Tips For A Dark Souls Noob

When I first started playing the game, on the Xbox 360, I wrote an article detailing some hints and tips for surviving the epic challenge that is Dark Souls. I’ll admit that I didn’t get overly far with the game, I never reached a Primal Bonfire and I defeated very few bosses – but I still felt that I could contribute something with my article. You can read that one here. This article is going to be slightly different, though, because I kind of feel like I’ve graduated from Dark Souls ‘Noob’ to ‘Beginner’. I would never call myself a pro, or anything near, but I feel like my time spent playing (and failing) at Dark Souls II has given me some helpful advice for fellow noobs and beginners to the series.

Your shield is your best bud

“This is my shield. There are many others like it, but this one is mine. My shield is my best friend. It is my life”. Full Metal Jacket reference for you there. But, just like those recruits’ rifles were an extension of themselves, so too is your shield in Dark Souls II. Some might be confident enough to fight with magic, two handed weapons or a weapon in each hand, but for us Dark Souls noobs, you can’t go wrong with a sword and shield. At times, the combat might be painstaking, whilst you sit back to block and track an enemy’s attack. But, in the end, you’ll save some valuable HP and dispatch your enemy without too much fuss.


Stop. Drop. Roll.

 Valuable words for anyone on fire, but also valuable for us Dark Souls noobs. Rolling can be seen as an extension of the blocking tactic. That’s because each successful block absorbs stamina and, on occasion, an enemy might have two more attacks in their arsenal, whilst you only have one block left. In those situations, you need to utilise your roll. Wait for the enemy to lunge and then roll out of the way of their attack – this too wild absorb stamina, but it should give you enough distance between you and the enemy to back off and recover.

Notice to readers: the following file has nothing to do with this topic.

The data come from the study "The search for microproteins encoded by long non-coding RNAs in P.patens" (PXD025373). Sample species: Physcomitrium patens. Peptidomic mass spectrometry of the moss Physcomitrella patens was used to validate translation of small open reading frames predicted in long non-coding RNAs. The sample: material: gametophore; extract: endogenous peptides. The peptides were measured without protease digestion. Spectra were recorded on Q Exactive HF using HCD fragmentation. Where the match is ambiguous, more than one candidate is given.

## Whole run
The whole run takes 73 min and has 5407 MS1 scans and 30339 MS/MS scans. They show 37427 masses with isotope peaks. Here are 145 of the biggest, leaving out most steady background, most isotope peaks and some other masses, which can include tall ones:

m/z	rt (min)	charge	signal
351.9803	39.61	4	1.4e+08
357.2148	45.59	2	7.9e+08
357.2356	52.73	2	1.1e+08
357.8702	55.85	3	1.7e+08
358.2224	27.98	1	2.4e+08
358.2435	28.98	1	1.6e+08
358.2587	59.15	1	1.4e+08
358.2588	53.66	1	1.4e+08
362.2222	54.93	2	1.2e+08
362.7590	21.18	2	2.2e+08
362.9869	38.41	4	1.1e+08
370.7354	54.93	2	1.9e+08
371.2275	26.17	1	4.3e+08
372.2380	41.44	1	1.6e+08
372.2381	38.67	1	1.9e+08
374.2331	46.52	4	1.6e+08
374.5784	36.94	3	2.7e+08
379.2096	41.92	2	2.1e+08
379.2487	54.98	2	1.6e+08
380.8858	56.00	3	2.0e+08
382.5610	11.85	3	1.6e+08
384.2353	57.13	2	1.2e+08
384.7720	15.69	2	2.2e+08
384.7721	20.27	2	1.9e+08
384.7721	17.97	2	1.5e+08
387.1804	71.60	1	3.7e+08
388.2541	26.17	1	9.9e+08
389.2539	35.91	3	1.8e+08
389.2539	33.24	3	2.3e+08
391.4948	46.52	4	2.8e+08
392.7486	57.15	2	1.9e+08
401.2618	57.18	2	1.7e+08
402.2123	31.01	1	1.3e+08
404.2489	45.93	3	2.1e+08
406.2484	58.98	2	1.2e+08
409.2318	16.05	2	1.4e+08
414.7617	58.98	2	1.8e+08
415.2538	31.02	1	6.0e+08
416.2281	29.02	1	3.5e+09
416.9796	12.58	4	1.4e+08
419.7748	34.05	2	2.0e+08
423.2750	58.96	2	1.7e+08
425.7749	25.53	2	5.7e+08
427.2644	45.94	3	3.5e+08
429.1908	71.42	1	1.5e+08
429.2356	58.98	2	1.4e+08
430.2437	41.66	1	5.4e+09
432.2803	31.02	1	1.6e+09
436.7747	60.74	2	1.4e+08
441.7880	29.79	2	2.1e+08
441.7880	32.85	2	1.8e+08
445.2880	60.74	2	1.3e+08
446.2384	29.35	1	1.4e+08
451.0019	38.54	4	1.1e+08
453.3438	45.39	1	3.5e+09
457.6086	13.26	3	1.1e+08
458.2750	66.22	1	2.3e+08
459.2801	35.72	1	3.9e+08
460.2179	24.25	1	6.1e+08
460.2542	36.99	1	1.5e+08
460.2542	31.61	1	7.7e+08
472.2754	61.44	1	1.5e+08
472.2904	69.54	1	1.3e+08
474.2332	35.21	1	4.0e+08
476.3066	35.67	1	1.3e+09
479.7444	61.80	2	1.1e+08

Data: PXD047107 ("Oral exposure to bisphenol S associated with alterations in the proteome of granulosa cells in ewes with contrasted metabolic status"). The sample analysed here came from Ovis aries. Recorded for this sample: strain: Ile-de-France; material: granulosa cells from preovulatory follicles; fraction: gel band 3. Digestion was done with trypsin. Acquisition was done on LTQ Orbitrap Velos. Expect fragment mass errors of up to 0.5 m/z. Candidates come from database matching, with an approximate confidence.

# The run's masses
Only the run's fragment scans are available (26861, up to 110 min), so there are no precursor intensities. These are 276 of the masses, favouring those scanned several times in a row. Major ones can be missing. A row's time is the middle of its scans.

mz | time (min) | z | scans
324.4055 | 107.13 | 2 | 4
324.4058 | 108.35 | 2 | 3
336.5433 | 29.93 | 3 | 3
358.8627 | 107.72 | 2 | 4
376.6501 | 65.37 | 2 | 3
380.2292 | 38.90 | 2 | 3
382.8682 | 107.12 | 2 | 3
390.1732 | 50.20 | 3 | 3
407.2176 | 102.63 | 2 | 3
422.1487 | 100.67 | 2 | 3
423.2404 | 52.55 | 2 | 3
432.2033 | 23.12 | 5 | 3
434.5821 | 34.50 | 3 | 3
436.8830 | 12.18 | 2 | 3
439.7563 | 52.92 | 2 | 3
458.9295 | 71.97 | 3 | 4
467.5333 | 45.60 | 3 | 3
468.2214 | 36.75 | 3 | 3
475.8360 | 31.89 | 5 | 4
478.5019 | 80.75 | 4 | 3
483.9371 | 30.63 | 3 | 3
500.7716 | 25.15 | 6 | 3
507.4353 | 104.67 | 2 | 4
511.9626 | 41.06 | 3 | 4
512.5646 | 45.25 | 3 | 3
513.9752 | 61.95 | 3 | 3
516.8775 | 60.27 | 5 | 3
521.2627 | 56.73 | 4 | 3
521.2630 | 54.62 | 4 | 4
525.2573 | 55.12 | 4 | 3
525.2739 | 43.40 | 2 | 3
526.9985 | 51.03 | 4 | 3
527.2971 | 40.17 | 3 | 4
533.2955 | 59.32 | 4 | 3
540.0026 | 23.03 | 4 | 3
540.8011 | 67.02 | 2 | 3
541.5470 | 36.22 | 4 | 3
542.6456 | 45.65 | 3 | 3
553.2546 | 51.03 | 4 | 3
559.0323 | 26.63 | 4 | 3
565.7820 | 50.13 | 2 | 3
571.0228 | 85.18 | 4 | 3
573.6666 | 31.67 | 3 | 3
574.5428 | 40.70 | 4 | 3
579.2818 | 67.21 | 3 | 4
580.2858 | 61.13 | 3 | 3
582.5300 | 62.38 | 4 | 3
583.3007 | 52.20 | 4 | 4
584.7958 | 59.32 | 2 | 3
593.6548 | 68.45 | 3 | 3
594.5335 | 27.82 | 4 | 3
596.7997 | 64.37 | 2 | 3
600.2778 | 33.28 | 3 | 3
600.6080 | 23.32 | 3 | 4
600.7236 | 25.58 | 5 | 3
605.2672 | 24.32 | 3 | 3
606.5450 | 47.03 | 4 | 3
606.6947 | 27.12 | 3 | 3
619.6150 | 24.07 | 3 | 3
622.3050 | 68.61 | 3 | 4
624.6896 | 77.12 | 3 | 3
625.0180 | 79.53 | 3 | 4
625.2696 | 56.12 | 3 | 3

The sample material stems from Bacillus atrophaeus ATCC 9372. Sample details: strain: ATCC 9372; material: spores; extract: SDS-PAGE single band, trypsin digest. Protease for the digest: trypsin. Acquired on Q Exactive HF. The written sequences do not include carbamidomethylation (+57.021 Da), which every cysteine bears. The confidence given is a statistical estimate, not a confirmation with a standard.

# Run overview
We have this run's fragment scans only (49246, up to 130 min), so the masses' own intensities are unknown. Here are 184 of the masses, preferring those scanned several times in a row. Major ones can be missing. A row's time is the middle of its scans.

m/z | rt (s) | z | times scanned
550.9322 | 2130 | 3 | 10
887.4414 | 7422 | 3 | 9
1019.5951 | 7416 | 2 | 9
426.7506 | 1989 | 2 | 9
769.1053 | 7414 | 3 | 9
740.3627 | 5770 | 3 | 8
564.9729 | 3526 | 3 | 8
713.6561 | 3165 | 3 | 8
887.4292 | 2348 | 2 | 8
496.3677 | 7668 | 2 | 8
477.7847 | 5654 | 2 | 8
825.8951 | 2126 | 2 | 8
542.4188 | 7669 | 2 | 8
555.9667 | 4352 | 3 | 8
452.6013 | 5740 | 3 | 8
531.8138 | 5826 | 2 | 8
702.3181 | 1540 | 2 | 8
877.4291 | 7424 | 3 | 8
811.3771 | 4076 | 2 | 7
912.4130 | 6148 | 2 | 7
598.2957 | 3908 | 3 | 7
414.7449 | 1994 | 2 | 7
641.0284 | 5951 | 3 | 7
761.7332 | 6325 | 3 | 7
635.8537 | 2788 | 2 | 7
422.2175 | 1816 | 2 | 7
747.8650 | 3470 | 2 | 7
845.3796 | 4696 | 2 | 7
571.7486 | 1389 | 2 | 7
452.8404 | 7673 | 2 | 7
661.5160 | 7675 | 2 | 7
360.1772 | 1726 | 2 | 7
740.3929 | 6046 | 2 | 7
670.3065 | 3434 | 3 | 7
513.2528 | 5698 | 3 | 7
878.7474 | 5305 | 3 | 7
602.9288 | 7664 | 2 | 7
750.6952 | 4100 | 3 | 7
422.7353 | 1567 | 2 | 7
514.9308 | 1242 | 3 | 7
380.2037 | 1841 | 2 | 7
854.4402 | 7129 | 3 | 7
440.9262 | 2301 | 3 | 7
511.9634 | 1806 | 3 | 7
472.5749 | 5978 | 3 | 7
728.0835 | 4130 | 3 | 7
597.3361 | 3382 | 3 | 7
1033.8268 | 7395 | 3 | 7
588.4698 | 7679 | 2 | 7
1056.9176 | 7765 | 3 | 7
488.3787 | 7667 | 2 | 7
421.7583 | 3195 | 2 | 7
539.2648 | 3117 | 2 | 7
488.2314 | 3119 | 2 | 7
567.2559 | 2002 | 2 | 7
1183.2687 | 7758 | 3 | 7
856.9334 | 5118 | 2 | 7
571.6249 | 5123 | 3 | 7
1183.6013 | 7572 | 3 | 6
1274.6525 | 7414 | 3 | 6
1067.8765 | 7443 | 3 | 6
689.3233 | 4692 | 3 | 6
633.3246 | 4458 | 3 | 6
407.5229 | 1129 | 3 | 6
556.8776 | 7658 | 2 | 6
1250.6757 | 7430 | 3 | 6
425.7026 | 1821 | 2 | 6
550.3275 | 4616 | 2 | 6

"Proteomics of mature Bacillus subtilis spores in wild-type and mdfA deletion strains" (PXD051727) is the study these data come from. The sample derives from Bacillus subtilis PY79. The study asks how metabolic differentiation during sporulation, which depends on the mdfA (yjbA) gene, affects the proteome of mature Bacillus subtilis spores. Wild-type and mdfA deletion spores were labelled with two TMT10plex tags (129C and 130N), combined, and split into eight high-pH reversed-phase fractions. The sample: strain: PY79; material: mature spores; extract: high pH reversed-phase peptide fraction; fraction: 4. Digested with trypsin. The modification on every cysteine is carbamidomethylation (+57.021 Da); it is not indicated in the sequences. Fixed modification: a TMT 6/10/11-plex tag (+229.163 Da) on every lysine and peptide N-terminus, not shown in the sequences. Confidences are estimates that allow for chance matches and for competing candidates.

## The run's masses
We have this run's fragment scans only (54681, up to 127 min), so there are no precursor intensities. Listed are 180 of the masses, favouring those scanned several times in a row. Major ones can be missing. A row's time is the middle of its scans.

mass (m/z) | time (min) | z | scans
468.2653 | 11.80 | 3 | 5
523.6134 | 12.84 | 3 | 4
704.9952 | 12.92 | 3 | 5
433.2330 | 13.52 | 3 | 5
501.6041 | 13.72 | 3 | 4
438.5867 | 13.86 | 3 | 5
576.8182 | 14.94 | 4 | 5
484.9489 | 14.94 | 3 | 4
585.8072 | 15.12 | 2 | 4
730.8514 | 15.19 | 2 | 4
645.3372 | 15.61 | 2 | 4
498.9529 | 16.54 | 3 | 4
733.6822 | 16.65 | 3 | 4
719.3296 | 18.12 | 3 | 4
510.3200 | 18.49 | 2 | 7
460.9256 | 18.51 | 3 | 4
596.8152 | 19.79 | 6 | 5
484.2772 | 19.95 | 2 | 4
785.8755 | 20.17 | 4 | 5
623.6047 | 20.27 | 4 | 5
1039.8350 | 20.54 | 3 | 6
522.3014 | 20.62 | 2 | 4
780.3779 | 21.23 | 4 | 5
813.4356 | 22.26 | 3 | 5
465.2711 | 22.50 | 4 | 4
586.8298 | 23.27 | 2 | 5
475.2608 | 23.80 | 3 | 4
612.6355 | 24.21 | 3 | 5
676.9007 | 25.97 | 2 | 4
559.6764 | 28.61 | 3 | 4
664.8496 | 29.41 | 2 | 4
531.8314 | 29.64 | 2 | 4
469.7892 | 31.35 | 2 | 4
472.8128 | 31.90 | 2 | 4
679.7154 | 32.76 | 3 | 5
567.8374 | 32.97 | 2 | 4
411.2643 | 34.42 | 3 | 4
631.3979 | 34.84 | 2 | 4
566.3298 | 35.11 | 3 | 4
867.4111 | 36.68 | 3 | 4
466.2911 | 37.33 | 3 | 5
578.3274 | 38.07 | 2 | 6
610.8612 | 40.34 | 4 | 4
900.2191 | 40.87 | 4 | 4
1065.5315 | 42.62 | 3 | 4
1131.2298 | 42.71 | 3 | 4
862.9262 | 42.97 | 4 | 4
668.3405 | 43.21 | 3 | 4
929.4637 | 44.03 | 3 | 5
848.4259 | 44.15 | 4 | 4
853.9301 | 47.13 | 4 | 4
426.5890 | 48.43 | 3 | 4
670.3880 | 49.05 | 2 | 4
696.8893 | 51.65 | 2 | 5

Study your enemy and analyse their attacks

Using your shield and rolling at an opportune time is a decent tactic in combat – but it’s all a bit pointless if you can’t plan your foe’s next move. When I’m first greeted with a new enemy, I tend to block and back away whist they swing for me. This gives you the opportunity to work out their patterns of attack, and look for the gaps that you should be exploiting. The same goes for the bosses, too. If there’s enough room, I always work out their attacks before properly engaging. Sometimes I’ll even rush to a boss encounter, ensuring that I’m not carrying too many souls, just to have a quick battle with the boss to create a game plan. I’ll then die and properly take my time in reaching the boss, to make sure that I have enough HP and resources to take them on (safe in the knowledge that I have a game-plan for the fight). The last thing you want to do is attack a gap, hitting with two or three strikes, but then being pelted with a flurry of hits because you were greedy. Which brings me to…

Don’t be greedy!